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Kenneth Langstreth Johnson. 19 March 1925 — 21 September 2015

Mike Ciavarella's picture

I strongly recommend reading these two papers about the recent loss of Ken L Johnson, FRS, Timoshenko Medallist, Gold Tribology Medal, who died the day of my 45th birthday, exactly twice as old.

Rod Smith Biographical Memoirs of Fellows of the Royal Society · August 2016 Kenneth Langstreth Johnson. 19 March 1925 — 21 September 2015 DOI: 10.1098/rsbm.2016.0012   

Hills, D. A., Nowell, D., & Barber, J. R. (2016). KL Johnson and contact mechanics. Proceedings of the Institution of Mechanical Engineers, Part C: Journal of Mechanical Engineering Science, 0954406216634121.

 

 

I must say my career has been strongly influenced by him, because of his Contact Mechanics book, because of his papers, but mostly because when he told me "this problem really is an enigma", then I could not resist thinking that if it was an enigma for the "man" KLJ, then it really must have been a really challenging problem worth spending weeks and months thinking hard about it, in search of "fame"!   

I was lucky enough to meet the "man" various times, but still not enough, and certainly he was already quite old: the first time I comunicated perhaps was when I wrote the "Contact Mechanics" review paper with Jim Barber in IJSS. I remember it was a useful excercise (in those days, I would write emails to many authors to ask them for printed copies of their papers to be sent by post --- how strange this may sound in the days where illegal web sites have all the PDF you can download and hope for!).

Ken was very complimentary then "to have covered such wide range of topics", and it was a useful discussion with Jim Barber especially about roughness --- we came to the conclusion that Archard model was already "fractal", and we found that the contact area is itself a fractal, so very disilluded we concluded that it was paradoxical and without much engineering sense:  in about the same time, Persson, perhaps smarter than us, provided a very similar result but he forgot to mention that this was nonsense!

Persson had more success because it was for Gaussian surfaces, which is the same reason the Greenwood-Williamson model was successful in 1966, despite already in the 1940 some russian authors had solved the same problem, but with less realistic distribution of heights.

I have then met KLJ a few times to discuss rolling contact fatigue, and he got me interested in ratchetting, on which I wrote a couple of papers, but then I realized that the problem was really "solved" to the extent it could be easily done.  

He then motivated me to adhesion and JKR, but only much later I got into that area, that is very recently.

Another "enigma" he suggested was the "roaring rails" enigma, short pitch corrugation on which he could not explain the wavelength. I have perhaps given some ideas, but unfortunately again I have moved out of that area when I realized I couldn't make more easy progress.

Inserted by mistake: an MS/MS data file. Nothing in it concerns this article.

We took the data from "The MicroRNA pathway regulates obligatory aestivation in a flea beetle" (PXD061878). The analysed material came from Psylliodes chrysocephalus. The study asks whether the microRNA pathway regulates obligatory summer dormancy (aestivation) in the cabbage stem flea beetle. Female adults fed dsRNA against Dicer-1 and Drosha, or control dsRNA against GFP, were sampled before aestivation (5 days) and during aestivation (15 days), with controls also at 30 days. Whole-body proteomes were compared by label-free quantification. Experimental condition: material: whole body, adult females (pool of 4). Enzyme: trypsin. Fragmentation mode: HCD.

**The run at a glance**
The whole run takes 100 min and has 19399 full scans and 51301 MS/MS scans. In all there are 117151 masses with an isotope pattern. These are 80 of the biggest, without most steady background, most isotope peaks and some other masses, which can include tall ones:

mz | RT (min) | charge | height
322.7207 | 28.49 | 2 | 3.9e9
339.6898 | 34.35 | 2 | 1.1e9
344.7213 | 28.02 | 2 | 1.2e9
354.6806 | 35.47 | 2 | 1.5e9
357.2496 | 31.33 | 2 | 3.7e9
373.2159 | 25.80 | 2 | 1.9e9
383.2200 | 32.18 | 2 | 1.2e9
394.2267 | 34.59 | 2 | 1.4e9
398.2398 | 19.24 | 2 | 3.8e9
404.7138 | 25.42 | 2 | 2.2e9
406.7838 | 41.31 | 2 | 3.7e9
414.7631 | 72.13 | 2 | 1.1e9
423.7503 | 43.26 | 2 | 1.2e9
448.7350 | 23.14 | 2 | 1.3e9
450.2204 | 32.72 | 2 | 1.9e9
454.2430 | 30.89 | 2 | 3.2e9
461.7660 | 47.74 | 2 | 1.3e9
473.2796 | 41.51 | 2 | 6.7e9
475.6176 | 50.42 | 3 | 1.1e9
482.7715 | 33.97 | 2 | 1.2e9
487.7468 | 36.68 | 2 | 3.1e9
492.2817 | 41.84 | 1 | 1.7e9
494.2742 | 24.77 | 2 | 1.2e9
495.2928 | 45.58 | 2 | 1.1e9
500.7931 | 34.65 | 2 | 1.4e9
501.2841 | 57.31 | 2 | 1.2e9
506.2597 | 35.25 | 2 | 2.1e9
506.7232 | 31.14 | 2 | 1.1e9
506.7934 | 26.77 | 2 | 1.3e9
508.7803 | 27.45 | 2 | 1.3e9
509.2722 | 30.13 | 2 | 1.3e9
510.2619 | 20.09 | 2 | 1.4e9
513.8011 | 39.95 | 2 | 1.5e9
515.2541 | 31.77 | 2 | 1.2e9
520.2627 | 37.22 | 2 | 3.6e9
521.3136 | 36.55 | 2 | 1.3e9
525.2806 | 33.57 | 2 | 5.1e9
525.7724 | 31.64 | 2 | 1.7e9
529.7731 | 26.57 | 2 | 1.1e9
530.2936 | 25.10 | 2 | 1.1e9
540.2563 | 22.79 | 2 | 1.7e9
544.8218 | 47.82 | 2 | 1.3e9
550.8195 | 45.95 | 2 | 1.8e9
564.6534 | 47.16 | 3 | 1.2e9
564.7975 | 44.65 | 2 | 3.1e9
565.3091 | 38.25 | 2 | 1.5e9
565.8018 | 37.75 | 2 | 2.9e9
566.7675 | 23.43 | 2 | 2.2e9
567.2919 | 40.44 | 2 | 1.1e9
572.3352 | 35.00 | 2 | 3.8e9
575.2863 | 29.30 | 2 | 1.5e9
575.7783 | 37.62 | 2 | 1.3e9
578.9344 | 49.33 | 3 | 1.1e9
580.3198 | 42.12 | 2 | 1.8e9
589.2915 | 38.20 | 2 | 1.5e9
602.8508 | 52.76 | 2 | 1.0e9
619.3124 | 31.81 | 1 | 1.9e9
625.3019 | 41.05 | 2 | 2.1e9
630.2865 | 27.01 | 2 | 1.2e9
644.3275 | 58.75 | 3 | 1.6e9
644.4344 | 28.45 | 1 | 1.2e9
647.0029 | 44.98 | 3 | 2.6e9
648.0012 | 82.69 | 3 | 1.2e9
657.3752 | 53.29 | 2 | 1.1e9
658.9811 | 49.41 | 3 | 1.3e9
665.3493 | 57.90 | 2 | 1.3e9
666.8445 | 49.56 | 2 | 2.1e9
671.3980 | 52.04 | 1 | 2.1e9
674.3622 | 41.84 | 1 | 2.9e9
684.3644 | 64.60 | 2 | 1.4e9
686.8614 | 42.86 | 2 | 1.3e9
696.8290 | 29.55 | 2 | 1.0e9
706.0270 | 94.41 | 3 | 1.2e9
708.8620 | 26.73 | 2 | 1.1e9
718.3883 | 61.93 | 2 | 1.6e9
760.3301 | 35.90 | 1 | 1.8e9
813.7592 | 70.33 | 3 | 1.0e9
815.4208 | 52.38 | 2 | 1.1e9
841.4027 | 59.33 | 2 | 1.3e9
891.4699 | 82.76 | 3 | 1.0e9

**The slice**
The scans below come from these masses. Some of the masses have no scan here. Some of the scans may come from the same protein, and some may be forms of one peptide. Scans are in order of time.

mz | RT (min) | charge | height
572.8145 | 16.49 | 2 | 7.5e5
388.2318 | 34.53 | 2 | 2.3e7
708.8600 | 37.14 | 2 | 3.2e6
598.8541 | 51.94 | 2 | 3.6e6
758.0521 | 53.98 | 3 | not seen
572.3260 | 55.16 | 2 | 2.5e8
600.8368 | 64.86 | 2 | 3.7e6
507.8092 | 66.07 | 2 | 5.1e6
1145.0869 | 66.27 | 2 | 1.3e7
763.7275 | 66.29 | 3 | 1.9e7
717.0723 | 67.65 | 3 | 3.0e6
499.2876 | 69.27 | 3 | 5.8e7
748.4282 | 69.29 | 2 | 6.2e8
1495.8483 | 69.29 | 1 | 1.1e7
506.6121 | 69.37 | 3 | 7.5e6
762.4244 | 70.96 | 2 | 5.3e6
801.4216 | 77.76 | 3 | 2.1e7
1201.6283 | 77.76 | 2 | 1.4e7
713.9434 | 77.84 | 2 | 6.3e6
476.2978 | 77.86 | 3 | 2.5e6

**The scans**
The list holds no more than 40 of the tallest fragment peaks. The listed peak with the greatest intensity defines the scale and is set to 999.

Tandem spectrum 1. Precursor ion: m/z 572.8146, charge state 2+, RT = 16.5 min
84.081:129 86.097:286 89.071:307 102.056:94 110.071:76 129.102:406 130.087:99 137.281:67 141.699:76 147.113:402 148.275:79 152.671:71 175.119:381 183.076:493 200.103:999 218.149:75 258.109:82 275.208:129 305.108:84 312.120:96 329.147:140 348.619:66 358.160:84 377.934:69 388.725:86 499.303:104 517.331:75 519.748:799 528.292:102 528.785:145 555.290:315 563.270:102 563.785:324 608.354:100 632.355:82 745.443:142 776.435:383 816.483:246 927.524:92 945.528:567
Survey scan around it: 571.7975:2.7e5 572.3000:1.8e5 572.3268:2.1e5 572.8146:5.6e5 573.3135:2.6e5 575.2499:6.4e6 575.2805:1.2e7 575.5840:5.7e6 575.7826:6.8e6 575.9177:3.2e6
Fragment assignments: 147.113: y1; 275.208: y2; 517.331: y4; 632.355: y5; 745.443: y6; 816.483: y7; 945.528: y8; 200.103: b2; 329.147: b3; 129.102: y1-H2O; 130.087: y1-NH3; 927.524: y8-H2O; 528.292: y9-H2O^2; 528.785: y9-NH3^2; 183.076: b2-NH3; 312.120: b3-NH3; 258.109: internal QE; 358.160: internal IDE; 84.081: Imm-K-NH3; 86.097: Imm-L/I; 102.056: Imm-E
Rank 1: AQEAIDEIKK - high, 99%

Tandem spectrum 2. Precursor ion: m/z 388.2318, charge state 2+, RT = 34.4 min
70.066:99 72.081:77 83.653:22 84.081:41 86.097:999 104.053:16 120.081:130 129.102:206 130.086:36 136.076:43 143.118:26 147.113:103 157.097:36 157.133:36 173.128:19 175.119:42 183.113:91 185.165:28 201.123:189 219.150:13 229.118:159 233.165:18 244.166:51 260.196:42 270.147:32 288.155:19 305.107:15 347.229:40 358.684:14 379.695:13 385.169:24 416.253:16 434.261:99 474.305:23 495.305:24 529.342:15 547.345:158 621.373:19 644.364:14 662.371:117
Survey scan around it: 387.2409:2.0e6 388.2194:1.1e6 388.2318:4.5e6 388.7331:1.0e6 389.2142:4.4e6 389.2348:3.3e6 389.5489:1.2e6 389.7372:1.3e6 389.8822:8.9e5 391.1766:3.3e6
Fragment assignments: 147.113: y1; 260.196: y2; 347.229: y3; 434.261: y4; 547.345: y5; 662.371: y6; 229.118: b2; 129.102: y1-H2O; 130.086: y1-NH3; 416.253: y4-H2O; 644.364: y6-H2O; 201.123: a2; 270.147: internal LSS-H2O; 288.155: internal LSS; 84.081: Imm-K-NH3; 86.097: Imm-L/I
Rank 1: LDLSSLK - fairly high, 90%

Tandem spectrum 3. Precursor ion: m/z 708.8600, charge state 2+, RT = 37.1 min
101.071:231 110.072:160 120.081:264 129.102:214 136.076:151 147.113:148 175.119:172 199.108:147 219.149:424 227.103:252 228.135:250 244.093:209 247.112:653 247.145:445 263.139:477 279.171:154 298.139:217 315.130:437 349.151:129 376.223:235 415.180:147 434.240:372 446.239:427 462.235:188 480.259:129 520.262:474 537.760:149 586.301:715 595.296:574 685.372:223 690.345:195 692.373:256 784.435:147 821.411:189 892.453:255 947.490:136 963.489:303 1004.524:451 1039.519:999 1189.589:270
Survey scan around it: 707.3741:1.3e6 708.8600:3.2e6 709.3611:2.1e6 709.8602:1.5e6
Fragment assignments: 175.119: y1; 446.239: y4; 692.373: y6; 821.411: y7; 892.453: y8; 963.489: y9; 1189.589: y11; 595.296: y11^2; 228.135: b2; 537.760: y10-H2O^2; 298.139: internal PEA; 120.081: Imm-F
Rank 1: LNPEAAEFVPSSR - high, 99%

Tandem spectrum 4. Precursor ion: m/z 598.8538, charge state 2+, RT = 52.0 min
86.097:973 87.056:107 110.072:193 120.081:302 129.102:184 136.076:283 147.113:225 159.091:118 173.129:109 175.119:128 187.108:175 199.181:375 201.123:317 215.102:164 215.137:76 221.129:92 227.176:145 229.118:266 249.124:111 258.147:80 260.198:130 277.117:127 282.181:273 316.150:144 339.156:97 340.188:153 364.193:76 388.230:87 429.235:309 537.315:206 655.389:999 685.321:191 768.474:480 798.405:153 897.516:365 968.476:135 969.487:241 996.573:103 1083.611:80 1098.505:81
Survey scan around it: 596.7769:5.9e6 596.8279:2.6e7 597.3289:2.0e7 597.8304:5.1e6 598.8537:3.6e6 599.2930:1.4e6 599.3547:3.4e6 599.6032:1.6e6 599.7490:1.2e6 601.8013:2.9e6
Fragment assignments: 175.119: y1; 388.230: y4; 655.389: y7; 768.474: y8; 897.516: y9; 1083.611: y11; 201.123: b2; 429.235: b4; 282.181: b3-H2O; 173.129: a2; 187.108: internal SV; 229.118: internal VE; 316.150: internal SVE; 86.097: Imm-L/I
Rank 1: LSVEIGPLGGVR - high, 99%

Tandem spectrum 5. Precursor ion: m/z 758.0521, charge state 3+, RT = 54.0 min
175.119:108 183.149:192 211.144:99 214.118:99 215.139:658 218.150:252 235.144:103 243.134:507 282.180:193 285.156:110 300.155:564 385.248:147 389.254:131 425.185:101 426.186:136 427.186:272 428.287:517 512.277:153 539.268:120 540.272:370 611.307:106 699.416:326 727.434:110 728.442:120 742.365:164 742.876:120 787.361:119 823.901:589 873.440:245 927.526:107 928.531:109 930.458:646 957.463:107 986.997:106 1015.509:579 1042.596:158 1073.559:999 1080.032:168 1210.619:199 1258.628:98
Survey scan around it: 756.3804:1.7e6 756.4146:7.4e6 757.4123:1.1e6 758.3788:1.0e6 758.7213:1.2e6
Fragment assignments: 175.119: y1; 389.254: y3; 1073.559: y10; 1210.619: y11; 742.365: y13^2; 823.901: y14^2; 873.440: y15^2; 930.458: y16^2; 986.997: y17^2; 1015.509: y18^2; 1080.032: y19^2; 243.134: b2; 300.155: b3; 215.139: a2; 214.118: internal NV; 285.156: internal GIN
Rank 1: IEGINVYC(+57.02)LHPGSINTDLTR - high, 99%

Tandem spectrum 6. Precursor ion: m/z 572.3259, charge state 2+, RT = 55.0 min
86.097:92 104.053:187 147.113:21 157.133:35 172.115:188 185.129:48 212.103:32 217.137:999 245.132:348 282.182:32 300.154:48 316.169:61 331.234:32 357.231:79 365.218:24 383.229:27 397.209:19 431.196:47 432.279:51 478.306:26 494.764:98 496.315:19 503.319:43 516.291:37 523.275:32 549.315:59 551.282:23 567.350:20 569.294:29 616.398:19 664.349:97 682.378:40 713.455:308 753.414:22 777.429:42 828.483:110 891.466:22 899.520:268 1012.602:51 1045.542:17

In other words, although KLJ has often "distracted" me with perhaps problems which were considered "old" by then, and I should have worried more about funding, I do not regret having worked on these problems.  What I regret is that I met the man too late, I could not work with him when he was very active in his best years, when he was arguably one of the best mechanicians in the world, and certainly "Contact Mechanics man".

I was lucky enough of course to work with David Hills and Jim Barber, two of his close friends, and also others, like Jim Greenwood who is still very active after co-authoring I don't know how many important papers with KLJ.

In one of the last occasions I meet KLJ, it was a NSF workshop where he showed his very first experiments on Mindlin contacts, which were still of interest in 2010 for the community of joints mechanics, where damping produced by friction is still an "enigma"!

He was wonderful in every respect, engineer, scientist, scholar, gentleman, family man. 

 

 

References

Ciavarella, M., & Monno, F. (2010). A comparison of multiaxial fatigue criteria as applied to rolling contact fatigue. Tribology International, 43(11), 2139-2144.

Ponter, A. R. S., Afferrante, L., & Ciavarella, M. (2004). A note on Merwin’s measurements of forward flow in rolling contact. Wear, 256(3), 321-328.

Barber, J. R., & Ciavarella, M. (2000). Contact mechanics. International Journal of solids and structures, 37(1), 29-43.

Ciavarella, M., & Barber, J. (2008). Influence of longitudinal creepage and wheel inertia on short-pitch corrugation: a resonance-free mechanism to explain the roaring rail phenomenon. Proceedings of the Institution of Mechanical Engineers, Part J: Journal of Engineering Tribology, 222(3), 171-181. 

Afferrante, L., & Ciavarella, M. (2009). Corrugation models and the roaring rails enigma: a simple analytical contact mechanics model based on a perturbation of Carter’s solution. Journal of Mechanics of Materials and Structures, 4(2), 191-209.

Ciavarella, M., Demelio, G., Barber, J. R., & Jang, Y. H. (2000, February). Linear elastic contact of the Weierstrass profile. In Proceedings of the Royal Society of London A: Mathematical, Physical and Engineering Sciences (Vol. 456, No. 1994, pp. 387-405). The Royal Society.

Afferrante, L., & Ciavarella, M. (2009). Short-pitch rail corrugation: A possible resonance-free regime as a step forward to explain the “enigma”?. Wear, 266(9), 934-944.

Afferrante, L., Ciavarella, M., Dell'Orco, M., & Demelio, G. (2011). Rolling cylinder on an elastic half-plane with harmonic oscillations in normal force and rotational speed. Part II: energy dissipation receptances and example calculations of corrugation in the short-pitch range. International Journal of Mechanical Sciences, 53(11), 1000-1007.

 

 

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